Rated 5 out of 5 by from Fun, offbeat journey through a beautifully drawn world of Japanese folktales I guess it's natural to expect that any review of Yokaiden will reference the development of OEL manga, but the fact is that I don't consider Yokaiden a well-done OEL manga. I consider it a well-done comic, period. If you've read Nina "Space Coyote" Matsumoto's webcomic Saturnalia, you probably already have an idea of the tone to expect. Matsumoto creates a solid story with a charmingly diverse and whimsical cast. The entire thing is permeated it with her signature ironic/sarcastic sense of humour, and skillfully dressed up in a style that gives both characters and world a distinct look and appeal. If you like good art, ghost stories, Japanese culture, mythology and folklore, comedic adventures, quirky characters, or plain good old irreverence, you'll probably get a kick out of Yokaiden. Our hero is Hamachi Uramaki, a straightforward, glass-is-half-full kind of little boy who is obsessed with yokai (Japanese spirits and demons). His passionate defence of these "misunderstood" creatures causes him to be pretty much outcast from his society. His sole family is his grumpy bitter grandmother who seems to treat him (and most things) like dirt. When she apparently dies at the hands of a yokai who has stolen her soul, he decides to journey to their realm to find her killer. Sound morbid? Somehow, Nina manages to make the entire trip quite fantastically insane. I found the fourth wall breaks more entertaining than intrusive, and couldn't help but break into a smile or chuckle out loud at some of the commentary and digressions from the characters themselves. The plot itself is never tossed to the side, but it's clear that we're not missing any chances to receive a well-placed bit of dry and self-aware humour. The entire story moves along at a brisk pace, and is delivered in a manner that is as energetic as its protagonist. And the art? Simply a treat. Thanks to the skill of the writing and the drawing, every character has a distinct voice. Both people and demons have wonderfully creative designs and are extremely expressive, and a lot of care is also paid to the environments, building a great sense of the world itself. I love the loose brushwork and lines that often apear in the scenery, evoking some traditional Japanese paintings, not to mention the sketches and artwork sprinkled throughout the openings and closings of every chapter. There are lots of fun nods and winks to Japanese legends and, amusingly, contemporary Western culture, and great little touches and extras throughout the entire book that enrich the reader's knowledge of the history and mythology behind it all. For example, Yokaiden kicks off with the traditional 100 candles game (tell 100 ghost stories and blow a candle out after each one to open a portal to the demon world), and carries the theme through the entire book (each chapter is numbered as a candle, for instance). Each section also closes with a brief excerpt either from Inukai Mizuki's Field Guide to Yokai (Hamachi's "bible"), or Hamachi's own journal of observations and adorable scribbles as he navigates the yokai world - guilelessly done only as a nine-year old could. The "talking heads" commentary on these pages is also priceless. I can definitely see this story opening up a much bigger world of Japanese folklore to readers, inspiring them to look even further into the background of the legends featured. Del Rey itself did quite a nice job on the production as well; I was delighted to see the two illustrations of Hamachi and Kyumon reproduced in full colour at the opening of the book. Overall I was pretty impressed with the printing and assembly, although in some parts the binding cuts too much into the art near the center of the book and makes it difficult to see the details there. Some of the pages also appear to be trimmed erratically, resulting in margins to be different sizes and causing some of the art to be cut off. But that's really just me being overly technical. In short, Yokaiden is more than worth the cover price. I highly recommend it.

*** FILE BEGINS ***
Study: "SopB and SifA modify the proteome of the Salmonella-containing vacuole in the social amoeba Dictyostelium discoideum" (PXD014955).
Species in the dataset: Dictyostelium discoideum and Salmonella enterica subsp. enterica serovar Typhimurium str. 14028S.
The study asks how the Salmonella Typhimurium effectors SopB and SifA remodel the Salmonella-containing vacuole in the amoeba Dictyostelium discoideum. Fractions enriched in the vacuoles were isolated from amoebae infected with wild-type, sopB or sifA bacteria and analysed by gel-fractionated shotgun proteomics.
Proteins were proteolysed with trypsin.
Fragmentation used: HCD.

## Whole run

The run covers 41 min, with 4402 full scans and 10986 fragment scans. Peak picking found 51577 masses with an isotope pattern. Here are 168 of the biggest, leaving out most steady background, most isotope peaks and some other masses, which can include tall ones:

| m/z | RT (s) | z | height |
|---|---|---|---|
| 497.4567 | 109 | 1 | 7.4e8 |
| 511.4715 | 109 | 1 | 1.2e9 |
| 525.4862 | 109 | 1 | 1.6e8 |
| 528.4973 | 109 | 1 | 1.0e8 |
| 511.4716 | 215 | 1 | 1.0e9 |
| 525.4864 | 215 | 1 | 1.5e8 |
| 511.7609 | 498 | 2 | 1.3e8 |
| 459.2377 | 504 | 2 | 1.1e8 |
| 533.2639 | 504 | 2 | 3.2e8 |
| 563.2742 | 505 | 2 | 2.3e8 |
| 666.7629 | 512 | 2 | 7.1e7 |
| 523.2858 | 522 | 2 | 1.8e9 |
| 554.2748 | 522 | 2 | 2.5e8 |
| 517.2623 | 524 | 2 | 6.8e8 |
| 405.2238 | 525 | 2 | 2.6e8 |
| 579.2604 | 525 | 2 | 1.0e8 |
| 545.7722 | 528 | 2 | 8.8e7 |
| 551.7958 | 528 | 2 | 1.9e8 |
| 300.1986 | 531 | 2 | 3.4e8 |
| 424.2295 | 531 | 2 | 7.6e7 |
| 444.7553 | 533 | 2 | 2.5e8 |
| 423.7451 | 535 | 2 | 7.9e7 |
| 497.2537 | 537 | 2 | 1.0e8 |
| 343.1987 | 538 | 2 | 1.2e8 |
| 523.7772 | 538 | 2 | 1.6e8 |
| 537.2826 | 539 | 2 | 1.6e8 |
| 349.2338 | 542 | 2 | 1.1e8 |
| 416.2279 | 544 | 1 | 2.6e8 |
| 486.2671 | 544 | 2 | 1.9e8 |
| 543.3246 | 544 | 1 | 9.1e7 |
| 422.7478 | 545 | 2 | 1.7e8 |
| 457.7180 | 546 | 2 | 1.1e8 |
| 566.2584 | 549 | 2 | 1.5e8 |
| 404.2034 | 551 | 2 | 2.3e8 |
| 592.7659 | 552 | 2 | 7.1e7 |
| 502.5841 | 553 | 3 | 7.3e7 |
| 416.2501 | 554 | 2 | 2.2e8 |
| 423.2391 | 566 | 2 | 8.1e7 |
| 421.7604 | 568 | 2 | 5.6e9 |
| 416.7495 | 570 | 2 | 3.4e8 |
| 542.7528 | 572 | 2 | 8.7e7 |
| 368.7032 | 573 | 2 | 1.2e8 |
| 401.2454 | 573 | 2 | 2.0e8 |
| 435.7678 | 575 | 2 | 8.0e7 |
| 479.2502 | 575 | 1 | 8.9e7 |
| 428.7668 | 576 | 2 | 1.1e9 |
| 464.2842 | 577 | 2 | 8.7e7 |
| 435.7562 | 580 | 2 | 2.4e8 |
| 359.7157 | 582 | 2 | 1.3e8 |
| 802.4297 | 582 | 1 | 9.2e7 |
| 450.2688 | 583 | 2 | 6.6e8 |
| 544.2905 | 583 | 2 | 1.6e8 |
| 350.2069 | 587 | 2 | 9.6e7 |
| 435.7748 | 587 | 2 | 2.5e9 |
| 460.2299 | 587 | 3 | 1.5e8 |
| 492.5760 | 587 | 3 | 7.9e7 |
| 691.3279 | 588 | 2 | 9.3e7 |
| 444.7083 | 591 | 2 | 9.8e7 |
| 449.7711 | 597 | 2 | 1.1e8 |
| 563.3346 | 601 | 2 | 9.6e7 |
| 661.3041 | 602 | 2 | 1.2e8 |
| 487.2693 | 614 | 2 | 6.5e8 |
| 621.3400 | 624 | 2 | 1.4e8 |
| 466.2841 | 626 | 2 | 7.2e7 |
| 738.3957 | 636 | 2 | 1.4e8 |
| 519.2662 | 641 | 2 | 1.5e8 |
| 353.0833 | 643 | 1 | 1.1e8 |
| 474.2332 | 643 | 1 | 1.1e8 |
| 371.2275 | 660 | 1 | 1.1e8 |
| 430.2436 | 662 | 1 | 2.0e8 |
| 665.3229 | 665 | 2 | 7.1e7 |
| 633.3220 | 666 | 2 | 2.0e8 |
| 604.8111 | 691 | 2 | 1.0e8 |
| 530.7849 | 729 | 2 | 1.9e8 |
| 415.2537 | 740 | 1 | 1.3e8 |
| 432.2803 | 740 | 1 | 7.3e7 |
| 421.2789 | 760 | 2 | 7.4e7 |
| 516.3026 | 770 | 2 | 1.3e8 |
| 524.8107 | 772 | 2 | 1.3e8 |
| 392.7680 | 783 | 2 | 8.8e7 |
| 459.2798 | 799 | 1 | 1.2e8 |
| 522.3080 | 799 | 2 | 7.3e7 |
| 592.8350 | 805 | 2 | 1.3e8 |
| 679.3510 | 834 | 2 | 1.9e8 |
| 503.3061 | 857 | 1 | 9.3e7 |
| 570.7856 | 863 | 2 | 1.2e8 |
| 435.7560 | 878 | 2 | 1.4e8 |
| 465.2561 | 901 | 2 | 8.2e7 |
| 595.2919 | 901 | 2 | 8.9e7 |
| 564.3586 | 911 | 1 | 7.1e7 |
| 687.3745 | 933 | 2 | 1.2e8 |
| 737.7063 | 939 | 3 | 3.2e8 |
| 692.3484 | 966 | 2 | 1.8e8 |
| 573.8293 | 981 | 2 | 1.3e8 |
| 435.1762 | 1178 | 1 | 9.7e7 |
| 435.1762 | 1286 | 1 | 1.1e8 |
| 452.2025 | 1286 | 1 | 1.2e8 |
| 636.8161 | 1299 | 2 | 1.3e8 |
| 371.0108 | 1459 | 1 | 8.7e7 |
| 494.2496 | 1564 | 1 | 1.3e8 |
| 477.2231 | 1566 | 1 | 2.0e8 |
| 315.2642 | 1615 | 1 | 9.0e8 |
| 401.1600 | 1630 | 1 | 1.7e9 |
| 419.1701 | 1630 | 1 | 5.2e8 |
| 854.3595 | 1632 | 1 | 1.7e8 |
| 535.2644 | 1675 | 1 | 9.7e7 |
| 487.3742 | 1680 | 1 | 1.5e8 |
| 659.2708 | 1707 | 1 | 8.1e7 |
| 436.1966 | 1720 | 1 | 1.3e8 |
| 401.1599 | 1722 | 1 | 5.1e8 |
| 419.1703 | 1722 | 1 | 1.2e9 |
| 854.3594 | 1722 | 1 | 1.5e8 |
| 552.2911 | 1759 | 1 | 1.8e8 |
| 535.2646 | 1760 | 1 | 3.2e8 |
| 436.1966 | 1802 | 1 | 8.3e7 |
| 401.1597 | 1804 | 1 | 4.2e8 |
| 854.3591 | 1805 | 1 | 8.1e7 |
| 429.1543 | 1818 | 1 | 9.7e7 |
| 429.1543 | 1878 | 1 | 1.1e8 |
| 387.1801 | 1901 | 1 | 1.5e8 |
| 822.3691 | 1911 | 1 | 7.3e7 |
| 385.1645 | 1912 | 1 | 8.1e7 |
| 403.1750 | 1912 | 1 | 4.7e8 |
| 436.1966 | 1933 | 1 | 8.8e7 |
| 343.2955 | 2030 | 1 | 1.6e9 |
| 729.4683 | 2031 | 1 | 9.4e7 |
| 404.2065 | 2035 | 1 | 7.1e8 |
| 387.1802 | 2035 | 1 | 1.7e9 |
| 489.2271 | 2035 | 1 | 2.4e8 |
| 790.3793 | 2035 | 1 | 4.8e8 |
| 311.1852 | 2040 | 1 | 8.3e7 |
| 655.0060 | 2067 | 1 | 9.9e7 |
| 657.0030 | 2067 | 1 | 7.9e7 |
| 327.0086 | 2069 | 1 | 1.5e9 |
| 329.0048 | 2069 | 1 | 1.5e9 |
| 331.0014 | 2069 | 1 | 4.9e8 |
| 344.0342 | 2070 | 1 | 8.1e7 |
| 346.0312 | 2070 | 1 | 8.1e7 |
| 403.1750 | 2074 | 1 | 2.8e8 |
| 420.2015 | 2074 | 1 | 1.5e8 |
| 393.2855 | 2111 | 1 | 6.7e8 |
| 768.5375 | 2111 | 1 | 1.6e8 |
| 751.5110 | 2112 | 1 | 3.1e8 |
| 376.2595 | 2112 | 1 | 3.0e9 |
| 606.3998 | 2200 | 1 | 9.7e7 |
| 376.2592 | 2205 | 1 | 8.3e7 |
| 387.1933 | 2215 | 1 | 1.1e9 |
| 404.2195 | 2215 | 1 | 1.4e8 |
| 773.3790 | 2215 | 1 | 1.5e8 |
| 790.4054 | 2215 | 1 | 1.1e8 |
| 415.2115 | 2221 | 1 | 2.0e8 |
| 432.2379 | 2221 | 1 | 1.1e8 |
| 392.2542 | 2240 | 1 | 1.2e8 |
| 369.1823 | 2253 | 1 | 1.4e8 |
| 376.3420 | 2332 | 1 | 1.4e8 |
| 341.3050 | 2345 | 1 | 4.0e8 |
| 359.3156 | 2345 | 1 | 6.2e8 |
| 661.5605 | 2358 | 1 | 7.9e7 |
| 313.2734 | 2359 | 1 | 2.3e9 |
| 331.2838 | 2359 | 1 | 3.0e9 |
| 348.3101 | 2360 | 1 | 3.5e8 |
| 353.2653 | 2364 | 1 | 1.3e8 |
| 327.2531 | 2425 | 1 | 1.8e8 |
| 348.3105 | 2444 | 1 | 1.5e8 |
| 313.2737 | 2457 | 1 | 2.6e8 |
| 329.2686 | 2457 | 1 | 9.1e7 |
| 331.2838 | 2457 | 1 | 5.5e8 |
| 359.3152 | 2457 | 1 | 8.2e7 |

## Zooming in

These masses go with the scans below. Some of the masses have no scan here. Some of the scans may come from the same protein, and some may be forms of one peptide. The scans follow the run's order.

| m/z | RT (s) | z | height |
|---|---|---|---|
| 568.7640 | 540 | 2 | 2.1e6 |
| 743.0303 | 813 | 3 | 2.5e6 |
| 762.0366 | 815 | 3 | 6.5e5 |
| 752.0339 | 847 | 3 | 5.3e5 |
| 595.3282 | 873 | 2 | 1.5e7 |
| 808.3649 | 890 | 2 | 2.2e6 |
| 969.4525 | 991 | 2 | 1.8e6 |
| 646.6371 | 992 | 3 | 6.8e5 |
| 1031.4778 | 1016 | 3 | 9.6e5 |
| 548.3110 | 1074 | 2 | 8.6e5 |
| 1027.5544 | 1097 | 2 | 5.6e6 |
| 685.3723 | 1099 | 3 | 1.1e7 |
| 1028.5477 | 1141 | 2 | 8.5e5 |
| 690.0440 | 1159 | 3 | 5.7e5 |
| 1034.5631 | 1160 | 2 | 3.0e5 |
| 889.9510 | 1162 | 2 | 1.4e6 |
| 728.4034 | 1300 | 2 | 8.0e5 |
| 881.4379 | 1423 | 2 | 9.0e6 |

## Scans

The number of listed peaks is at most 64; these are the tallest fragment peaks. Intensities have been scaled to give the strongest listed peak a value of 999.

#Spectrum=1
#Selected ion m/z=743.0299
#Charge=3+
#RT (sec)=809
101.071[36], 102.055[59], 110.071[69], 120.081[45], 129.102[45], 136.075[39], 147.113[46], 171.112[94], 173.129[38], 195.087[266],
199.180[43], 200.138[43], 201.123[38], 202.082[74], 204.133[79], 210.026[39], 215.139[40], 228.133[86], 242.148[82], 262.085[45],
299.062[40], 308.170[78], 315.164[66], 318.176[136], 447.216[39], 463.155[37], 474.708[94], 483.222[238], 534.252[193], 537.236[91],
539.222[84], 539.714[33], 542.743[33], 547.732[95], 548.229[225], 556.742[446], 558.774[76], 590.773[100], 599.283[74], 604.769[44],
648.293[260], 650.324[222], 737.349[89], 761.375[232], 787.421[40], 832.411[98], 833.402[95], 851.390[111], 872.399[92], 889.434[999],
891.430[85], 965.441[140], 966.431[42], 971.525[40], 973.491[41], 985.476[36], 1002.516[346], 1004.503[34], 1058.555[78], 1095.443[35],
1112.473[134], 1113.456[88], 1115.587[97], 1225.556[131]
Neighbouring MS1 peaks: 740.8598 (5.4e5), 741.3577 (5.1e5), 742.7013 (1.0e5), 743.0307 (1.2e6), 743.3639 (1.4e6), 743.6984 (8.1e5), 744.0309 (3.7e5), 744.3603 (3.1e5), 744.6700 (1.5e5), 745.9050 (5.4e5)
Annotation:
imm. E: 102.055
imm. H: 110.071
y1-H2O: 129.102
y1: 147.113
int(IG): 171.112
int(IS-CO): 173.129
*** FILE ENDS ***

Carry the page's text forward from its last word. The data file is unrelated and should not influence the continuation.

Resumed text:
Date published: 2008-11-29
Rated 5 out of 5 by from An absolutely BEAUTIFUL comic! Set in a fantastical ancient Japan where humans live uneasily beside sometimes playful, sometimes menacing Yokai monsters, Yokaiden proves its worth as a comic--and as a story--beyond the limiting classification (and reputation) of "Original English language" OEL mangas. Yokaiden is the first OEL work that moves beyond merely laughing at and pandering to "fandom" and "otaku" readers. Instead of focusing upon otaku culture, Matsumoto brings a wonderfully researched and beautifully imagined historical Japan to life, placing readers into the shoes of young, wide-eyed protagonist Hamachi. Readers experience Hamachi's sense of optimism and discovery as he is gradually exposed to actual Japanese myths and monsters. Some yokai (such as kappas) may already be familiar to those well versed in anime and Japanese video games, but most creatures are refreshingly foreign and unique. Most pleasingly, all yokai (and also humans, for that matter) have a depth of personality and humour that make them endearing. There is a hidden depth waiting beneath the beautifully simple surface of Yokaiden. The story progresses onward without taking itself too seriously or lapsing into melodrama: readers who groan at "teen" dilemma plots will find those cliche elements thankfully absent. With witty dialogue, beautiful art and short biographies of all monsters featured, Yokaiden is entertaining, appealing and informative to boot. People already infatuated with Japanese culture will enjoy this comic, but so will those who are unfamiliar but are eager for a good story! Definitely a must read!
Date published: 2008-11-27